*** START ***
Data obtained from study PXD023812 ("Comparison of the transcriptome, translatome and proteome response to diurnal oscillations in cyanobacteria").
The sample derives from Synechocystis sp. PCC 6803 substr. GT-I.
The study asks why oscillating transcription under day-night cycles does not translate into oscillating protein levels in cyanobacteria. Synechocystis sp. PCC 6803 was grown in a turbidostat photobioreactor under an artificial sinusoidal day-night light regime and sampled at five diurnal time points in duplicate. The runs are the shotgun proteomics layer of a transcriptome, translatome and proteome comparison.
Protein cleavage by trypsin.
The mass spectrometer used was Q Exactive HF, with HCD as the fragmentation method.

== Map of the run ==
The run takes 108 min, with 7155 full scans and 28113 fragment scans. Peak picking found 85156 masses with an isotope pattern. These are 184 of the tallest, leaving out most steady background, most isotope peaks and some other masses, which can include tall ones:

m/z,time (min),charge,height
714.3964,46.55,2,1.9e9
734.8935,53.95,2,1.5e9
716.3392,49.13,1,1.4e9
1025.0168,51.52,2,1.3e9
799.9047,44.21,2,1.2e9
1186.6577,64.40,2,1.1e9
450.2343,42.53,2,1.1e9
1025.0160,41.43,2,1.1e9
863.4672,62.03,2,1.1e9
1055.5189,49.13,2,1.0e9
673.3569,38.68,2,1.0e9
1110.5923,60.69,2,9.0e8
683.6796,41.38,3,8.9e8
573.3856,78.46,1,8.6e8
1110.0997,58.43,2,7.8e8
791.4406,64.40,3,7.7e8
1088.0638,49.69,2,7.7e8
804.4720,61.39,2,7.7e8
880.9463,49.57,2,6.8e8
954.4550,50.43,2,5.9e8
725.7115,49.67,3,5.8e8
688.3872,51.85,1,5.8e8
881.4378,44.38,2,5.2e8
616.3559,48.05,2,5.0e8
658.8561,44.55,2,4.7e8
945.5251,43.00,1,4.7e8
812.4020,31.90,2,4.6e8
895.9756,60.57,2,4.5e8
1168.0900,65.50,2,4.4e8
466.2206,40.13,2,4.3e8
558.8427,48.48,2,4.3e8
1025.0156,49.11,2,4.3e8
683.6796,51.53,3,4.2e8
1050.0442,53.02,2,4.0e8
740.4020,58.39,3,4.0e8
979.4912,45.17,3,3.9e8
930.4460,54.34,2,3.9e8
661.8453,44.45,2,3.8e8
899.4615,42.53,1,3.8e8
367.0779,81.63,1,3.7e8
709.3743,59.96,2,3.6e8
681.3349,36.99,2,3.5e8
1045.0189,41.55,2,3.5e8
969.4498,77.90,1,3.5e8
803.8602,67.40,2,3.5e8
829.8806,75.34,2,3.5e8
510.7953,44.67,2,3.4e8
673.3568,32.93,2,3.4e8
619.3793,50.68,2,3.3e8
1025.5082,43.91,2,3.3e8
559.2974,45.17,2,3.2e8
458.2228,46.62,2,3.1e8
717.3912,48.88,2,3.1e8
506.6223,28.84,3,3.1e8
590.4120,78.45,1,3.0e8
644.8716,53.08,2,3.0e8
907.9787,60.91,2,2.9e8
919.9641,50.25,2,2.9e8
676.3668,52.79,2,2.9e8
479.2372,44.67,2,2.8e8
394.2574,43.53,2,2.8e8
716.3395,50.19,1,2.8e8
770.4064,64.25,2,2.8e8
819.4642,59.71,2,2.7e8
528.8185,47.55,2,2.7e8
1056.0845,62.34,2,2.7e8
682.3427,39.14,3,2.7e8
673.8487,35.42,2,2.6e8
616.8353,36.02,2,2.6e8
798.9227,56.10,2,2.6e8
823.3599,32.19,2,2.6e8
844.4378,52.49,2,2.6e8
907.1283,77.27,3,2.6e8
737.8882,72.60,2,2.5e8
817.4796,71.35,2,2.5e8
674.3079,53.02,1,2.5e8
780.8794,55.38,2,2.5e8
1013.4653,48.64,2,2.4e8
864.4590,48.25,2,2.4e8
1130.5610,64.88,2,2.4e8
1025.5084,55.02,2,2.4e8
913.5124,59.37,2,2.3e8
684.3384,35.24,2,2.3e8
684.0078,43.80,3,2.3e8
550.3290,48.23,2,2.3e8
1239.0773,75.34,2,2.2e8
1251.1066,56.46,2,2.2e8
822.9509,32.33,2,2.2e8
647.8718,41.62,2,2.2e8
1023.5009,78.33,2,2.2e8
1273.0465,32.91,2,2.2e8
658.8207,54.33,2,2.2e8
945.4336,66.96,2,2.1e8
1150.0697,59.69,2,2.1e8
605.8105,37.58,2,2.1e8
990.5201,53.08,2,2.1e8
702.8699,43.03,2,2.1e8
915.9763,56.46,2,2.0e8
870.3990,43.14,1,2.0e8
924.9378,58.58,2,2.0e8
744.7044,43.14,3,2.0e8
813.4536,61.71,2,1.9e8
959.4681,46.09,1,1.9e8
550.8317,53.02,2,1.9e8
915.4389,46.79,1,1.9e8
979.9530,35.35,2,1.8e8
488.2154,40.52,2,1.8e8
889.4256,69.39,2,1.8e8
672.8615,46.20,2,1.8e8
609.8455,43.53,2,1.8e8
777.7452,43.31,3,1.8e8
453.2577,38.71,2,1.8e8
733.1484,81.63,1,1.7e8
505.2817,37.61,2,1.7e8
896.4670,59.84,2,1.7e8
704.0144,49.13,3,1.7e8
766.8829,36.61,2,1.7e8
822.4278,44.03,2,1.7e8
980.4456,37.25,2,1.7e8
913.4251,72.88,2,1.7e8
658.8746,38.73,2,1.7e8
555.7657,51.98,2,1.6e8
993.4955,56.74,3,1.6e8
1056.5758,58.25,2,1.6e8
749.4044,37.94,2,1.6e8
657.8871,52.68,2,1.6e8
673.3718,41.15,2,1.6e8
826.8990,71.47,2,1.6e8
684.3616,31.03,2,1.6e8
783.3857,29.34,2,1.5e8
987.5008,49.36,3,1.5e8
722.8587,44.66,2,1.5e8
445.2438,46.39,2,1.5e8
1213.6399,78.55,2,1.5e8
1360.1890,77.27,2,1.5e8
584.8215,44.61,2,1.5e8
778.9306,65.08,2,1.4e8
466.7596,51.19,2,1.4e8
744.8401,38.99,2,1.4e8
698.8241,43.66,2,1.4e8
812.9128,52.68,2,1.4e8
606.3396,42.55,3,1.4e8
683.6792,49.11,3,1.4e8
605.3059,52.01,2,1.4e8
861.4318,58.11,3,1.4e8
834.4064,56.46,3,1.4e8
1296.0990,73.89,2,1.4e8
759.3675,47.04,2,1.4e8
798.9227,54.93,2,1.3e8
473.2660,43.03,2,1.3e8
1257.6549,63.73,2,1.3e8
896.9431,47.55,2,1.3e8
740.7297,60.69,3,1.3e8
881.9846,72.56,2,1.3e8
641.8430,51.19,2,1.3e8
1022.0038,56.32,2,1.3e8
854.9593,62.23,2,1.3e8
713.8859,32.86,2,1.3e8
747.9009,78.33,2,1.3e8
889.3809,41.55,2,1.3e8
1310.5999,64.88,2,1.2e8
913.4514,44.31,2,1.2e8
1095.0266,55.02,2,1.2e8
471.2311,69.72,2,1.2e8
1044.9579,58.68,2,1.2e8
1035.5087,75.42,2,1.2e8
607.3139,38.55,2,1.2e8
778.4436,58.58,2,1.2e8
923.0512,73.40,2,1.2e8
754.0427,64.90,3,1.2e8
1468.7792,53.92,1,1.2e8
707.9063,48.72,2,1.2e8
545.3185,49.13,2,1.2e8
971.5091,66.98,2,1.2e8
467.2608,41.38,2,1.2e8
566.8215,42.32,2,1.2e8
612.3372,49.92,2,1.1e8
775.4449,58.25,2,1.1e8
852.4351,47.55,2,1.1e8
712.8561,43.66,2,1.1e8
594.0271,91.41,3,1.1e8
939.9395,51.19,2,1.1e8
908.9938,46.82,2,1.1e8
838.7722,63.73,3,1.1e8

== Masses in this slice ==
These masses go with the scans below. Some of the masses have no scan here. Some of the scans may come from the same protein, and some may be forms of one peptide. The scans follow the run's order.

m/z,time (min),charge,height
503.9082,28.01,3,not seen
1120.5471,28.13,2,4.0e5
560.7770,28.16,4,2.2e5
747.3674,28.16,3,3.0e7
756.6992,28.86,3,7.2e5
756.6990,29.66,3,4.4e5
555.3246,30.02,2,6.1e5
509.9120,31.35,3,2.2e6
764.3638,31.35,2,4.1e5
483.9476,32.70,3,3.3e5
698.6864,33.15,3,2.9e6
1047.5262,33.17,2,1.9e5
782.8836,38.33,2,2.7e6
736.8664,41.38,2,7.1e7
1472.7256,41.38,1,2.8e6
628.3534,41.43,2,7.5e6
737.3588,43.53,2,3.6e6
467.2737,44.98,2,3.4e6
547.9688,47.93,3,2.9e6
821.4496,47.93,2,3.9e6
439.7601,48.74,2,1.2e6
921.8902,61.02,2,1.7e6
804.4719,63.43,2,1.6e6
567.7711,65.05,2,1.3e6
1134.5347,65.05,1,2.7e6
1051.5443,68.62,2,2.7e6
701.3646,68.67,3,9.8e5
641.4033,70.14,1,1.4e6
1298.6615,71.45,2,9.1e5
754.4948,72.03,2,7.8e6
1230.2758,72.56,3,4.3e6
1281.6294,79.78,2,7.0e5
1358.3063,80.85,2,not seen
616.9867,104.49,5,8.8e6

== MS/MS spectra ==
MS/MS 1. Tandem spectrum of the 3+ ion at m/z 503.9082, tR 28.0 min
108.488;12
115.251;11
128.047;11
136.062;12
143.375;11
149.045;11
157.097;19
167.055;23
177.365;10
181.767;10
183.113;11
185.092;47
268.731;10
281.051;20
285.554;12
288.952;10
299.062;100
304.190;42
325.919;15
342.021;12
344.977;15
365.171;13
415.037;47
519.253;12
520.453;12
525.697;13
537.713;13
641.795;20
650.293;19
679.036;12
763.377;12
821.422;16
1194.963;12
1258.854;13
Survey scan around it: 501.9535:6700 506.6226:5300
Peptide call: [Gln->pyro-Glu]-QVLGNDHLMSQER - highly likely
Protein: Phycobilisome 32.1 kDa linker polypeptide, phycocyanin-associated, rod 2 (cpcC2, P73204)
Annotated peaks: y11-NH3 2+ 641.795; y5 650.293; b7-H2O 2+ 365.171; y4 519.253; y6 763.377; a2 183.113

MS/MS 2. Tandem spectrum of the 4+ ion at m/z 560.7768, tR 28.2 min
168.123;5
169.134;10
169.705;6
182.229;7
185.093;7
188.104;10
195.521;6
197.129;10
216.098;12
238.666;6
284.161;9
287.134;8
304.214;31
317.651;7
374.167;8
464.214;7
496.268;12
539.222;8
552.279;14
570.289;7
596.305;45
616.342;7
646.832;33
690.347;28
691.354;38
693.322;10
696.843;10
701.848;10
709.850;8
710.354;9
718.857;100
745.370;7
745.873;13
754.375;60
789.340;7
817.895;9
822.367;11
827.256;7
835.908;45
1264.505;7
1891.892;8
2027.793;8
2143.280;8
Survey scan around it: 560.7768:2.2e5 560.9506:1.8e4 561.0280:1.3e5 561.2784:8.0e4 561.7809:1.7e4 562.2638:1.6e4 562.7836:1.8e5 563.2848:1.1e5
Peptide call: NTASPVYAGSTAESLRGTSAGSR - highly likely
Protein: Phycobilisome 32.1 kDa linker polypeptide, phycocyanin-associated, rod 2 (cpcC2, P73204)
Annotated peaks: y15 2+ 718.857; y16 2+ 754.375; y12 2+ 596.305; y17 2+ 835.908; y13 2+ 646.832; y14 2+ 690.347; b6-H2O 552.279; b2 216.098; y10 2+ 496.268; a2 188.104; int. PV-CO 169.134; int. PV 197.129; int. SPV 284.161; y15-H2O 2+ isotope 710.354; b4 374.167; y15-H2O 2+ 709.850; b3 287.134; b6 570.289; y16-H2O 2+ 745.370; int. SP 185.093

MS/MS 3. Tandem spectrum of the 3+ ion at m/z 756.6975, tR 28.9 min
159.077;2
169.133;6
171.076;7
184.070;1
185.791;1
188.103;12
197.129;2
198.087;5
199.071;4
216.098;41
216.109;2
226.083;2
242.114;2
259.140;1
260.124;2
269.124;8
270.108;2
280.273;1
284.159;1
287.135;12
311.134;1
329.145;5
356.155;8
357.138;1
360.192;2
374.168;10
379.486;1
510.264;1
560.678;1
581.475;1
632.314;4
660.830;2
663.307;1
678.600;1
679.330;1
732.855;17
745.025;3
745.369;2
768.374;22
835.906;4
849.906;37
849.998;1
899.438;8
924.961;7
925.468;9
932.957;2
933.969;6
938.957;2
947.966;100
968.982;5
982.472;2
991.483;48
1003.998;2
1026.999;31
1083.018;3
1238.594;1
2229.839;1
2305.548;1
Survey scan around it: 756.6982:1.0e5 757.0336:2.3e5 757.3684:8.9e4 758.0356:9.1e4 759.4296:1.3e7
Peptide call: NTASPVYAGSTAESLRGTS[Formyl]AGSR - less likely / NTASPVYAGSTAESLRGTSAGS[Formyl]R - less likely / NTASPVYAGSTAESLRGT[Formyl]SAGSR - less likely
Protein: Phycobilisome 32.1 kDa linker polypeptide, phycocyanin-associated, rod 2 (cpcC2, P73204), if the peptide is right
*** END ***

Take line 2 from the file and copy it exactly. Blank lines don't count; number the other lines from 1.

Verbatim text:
The sample derives from Synechocystis sp. PCC 6803 substr. GT-I.